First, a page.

Former Fox News contributor Bill Kristol slammed his former employer for stoking the flames of hate that led to the slaughter of 11 Jews at a Pittsburgh synagogue on Saturday.
In an appearance on MSNBC's Morning Joe on Monday, Kristol blasted Fox for peddling conspiracy theories in the name of profit despite the danger to public safety.
“I’m a free speech person, and I’m not for being super fastidious about calling people to account about things that are said in the heat of the moment and so forth,” Kristol said. “(But) at the end of the day I think Fox, with its evening lineup, Fox Business with Lou Dobbs, the routine stuff that is said there, people who work at Fox, the management of Fox, the shareholders of Fox, the corporate board of Fox really need to look in the mirror and say, ‘Are we comfortable with this? We’re making money.'”
Kristol added that Fox's rhetoric, like accusing Jewish billionaire philanthropist and Holocaust survivor George Soros of buying protesters, has a detrimental effect on American culture.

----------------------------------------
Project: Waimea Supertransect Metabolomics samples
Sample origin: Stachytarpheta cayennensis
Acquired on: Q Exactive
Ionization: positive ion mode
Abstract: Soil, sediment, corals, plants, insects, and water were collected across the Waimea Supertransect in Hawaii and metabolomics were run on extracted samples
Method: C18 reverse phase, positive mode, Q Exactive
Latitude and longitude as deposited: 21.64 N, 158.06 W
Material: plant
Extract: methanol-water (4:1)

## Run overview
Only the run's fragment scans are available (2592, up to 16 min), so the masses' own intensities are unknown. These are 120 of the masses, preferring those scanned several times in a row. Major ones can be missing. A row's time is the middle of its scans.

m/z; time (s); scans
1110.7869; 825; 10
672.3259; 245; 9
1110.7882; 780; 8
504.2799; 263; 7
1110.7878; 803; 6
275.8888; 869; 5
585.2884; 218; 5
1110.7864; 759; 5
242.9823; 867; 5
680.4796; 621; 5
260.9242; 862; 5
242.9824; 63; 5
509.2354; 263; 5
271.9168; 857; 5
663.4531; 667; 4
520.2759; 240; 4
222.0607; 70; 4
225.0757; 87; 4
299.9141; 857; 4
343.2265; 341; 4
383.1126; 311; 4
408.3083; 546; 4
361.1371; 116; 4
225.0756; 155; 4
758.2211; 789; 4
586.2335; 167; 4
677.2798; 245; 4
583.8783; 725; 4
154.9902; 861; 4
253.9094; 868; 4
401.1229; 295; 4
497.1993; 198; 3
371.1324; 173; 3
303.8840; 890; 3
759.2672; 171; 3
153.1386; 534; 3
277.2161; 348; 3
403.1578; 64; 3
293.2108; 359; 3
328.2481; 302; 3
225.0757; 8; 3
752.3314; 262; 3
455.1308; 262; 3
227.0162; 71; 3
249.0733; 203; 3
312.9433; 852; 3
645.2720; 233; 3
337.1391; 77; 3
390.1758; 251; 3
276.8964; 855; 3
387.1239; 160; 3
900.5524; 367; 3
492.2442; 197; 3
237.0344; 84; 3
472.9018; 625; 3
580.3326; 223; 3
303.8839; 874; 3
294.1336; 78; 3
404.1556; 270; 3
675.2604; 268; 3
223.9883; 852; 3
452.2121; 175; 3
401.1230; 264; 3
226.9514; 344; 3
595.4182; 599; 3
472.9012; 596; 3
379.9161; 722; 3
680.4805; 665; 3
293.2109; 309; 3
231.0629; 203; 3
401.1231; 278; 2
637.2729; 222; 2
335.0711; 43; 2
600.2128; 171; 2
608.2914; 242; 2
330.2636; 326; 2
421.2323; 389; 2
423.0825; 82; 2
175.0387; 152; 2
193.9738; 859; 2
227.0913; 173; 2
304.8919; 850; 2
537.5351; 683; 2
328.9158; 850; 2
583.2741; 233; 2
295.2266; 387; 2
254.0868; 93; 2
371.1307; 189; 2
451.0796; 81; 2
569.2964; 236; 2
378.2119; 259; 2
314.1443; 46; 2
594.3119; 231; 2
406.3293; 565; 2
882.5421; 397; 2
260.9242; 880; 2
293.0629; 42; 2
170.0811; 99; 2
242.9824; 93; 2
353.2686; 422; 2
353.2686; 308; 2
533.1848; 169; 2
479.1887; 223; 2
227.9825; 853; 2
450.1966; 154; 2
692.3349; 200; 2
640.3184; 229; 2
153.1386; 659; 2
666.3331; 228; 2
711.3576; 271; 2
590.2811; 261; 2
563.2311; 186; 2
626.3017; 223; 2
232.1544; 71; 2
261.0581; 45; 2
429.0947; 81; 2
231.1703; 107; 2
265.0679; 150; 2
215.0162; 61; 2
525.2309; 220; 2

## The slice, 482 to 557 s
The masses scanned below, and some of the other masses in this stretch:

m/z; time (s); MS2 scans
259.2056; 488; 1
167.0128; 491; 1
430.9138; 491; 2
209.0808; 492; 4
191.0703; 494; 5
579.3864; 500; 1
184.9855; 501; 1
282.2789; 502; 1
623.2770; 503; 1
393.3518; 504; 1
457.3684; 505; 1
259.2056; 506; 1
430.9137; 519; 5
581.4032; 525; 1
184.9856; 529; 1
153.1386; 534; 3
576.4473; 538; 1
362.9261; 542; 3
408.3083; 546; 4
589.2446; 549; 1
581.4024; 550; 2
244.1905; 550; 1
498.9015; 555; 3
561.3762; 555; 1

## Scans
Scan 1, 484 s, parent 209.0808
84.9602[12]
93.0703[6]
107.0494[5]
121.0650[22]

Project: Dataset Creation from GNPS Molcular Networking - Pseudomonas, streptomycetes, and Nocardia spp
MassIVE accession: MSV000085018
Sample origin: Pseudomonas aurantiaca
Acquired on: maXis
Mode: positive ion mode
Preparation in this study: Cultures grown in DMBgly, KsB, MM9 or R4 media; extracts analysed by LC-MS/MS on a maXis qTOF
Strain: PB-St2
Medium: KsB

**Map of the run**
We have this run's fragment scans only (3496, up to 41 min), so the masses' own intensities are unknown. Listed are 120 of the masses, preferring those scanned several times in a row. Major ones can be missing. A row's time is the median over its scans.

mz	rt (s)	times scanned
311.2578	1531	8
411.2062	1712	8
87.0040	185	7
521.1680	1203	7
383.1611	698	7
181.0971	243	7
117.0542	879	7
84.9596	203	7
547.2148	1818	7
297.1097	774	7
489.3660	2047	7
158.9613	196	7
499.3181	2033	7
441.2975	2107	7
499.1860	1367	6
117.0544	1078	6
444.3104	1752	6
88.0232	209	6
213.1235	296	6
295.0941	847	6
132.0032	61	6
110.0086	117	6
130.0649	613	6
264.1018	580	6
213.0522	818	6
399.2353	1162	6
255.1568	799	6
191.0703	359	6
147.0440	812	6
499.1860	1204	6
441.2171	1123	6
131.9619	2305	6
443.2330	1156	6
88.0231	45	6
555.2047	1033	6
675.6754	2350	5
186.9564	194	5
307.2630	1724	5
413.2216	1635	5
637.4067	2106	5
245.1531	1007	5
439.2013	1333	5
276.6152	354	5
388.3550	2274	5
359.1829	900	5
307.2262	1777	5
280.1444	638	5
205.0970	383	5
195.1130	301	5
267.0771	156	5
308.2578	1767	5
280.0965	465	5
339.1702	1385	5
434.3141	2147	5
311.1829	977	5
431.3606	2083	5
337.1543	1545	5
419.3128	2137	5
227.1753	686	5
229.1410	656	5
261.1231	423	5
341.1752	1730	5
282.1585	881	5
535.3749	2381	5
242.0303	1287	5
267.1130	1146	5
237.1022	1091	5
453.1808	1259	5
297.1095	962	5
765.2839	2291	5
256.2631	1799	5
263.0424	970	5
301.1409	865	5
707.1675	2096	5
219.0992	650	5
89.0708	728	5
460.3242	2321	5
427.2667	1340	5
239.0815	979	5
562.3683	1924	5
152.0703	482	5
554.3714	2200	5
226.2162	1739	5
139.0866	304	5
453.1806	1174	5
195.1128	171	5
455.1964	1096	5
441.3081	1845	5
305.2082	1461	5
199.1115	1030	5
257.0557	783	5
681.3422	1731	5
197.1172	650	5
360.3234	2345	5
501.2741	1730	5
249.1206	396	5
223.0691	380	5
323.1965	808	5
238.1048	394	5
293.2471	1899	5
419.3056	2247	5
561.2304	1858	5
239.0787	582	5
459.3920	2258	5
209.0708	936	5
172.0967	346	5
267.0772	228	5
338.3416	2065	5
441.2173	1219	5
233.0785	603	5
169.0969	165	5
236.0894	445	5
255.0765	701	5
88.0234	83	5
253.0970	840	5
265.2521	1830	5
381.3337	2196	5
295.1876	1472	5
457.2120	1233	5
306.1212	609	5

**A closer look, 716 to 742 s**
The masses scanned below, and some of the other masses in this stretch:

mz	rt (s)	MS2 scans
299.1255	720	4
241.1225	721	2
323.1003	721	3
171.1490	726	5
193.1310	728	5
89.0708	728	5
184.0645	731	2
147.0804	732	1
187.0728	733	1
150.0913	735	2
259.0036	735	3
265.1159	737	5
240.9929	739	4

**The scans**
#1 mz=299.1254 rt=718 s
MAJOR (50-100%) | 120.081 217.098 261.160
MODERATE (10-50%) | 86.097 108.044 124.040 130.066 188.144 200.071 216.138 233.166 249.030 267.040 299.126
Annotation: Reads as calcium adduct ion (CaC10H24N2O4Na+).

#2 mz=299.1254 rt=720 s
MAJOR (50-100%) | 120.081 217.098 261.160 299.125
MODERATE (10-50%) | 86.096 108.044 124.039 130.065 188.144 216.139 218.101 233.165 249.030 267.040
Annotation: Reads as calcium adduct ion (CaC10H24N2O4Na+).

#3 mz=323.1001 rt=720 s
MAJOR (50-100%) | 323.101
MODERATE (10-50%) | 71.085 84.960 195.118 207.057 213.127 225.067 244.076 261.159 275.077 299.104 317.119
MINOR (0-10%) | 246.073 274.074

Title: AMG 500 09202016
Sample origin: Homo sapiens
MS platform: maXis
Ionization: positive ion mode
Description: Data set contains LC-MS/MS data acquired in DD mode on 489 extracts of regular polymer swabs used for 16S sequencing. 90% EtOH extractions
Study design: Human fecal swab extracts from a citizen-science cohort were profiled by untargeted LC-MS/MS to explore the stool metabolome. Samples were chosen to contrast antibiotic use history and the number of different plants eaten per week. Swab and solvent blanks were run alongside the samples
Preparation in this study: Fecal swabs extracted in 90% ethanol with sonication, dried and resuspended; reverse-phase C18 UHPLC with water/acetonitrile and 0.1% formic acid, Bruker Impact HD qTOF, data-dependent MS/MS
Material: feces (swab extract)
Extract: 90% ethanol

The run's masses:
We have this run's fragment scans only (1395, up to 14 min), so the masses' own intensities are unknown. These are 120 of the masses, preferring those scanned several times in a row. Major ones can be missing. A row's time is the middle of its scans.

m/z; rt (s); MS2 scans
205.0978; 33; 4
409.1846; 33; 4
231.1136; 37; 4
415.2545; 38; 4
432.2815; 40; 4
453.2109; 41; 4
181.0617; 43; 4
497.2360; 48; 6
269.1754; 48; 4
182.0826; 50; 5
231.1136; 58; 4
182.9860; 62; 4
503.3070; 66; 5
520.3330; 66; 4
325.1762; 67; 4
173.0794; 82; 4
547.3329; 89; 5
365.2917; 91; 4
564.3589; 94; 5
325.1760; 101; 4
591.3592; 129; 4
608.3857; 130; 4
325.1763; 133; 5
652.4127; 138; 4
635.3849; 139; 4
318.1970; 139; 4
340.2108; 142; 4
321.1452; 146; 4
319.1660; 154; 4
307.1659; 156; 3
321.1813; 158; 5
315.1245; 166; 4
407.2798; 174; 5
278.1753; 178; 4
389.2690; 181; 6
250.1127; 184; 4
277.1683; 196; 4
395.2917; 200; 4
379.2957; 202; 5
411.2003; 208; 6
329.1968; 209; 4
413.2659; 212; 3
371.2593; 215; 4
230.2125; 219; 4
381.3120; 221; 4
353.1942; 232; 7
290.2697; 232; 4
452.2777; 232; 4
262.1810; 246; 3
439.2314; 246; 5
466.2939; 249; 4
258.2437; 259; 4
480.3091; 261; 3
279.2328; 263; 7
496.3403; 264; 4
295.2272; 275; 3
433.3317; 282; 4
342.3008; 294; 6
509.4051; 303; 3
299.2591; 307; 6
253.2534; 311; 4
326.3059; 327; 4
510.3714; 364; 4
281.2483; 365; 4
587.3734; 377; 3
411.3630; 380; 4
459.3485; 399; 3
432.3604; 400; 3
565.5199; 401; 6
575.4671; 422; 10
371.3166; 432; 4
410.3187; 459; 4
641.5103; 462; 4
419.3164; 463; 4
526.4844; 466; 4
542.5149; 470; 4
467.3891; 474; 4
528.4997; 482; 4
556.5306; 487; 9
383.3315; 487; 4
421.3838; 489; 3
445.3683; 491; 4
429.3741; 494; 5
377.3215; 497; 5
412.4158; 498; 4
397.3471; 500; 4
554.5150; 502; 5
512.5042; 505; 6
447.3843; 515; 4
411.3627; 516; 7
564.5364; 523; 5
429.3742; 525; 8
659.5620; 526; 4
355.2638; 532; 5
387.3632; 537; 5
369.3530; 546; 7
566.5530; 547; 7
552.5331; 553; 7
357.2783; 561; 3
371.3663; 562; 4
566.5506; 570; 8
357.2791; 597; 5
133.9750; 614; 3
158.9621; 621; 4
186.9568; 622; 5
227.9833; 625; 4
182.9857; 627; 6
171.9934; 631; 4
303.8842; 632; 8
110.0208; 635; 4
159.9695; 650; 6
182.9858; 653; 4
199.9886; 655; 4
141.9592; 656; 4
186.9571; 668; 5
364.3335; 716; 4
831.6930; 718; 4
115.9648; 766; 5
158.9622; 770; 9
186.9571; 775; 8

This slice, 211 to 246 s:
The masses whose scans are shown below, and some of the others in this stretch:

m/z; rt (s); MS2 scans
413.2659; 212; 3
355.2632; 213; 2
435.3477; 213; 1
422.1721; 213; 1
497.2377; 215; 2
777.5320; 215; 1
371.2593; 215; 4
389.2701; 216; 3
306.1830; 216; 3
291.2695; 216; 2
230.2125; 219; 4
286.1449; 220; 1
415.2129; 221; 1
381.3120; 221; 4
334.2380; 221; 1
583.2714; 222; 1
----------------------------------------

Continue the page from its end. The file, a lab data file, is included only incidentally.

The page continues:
“Obviously no one wants a board of directors to be micromanaging saying you can’t say this on the 8 p.m. show," he said, "but are they comfortable with the overall effect that Fox News and Fox Business, and I say this as someone who was on Fox News for 10 years. Can they defend their effect on the culture?”
Watch the full clip below:
Kristol tore into Fox on Twitter after Fox & Friends host Brian Kilmeade suggested that "entire populations" of immigrants are bringing "diseases" to the United States.
"No disease any refugee might bring to America is as dangerous as the disease of fear, bigotry and hatred now being spread in America by Fox."
A doctor chimed in on why Kilmeade's statement was ridiculous.
Social media sees right through Fox.
Some think they found the real disease, and it's not refugees seeking asylum.
The conversation continued after Kristol tweeted: "The United States of America has a Fox News problem."
Followers agreed, noting that after the shooting on Saturday, Fox News doubled-down on their conspiratorial rhetoric.
"They. Want. This," one person wrote.
Others referred to Fox as "state-run television" because of its near-constant defense of President Donald Trump, who regularly calls in to vent and have his worldview reaffirmed.
Kristol isn't alone in his concerns.
White nationalist hate crimes over the last week have awoken the country to a sobering reality. The rhetoric bellowing from the president is motivating those who would do harm making the country less safe, less free, and less secure for all.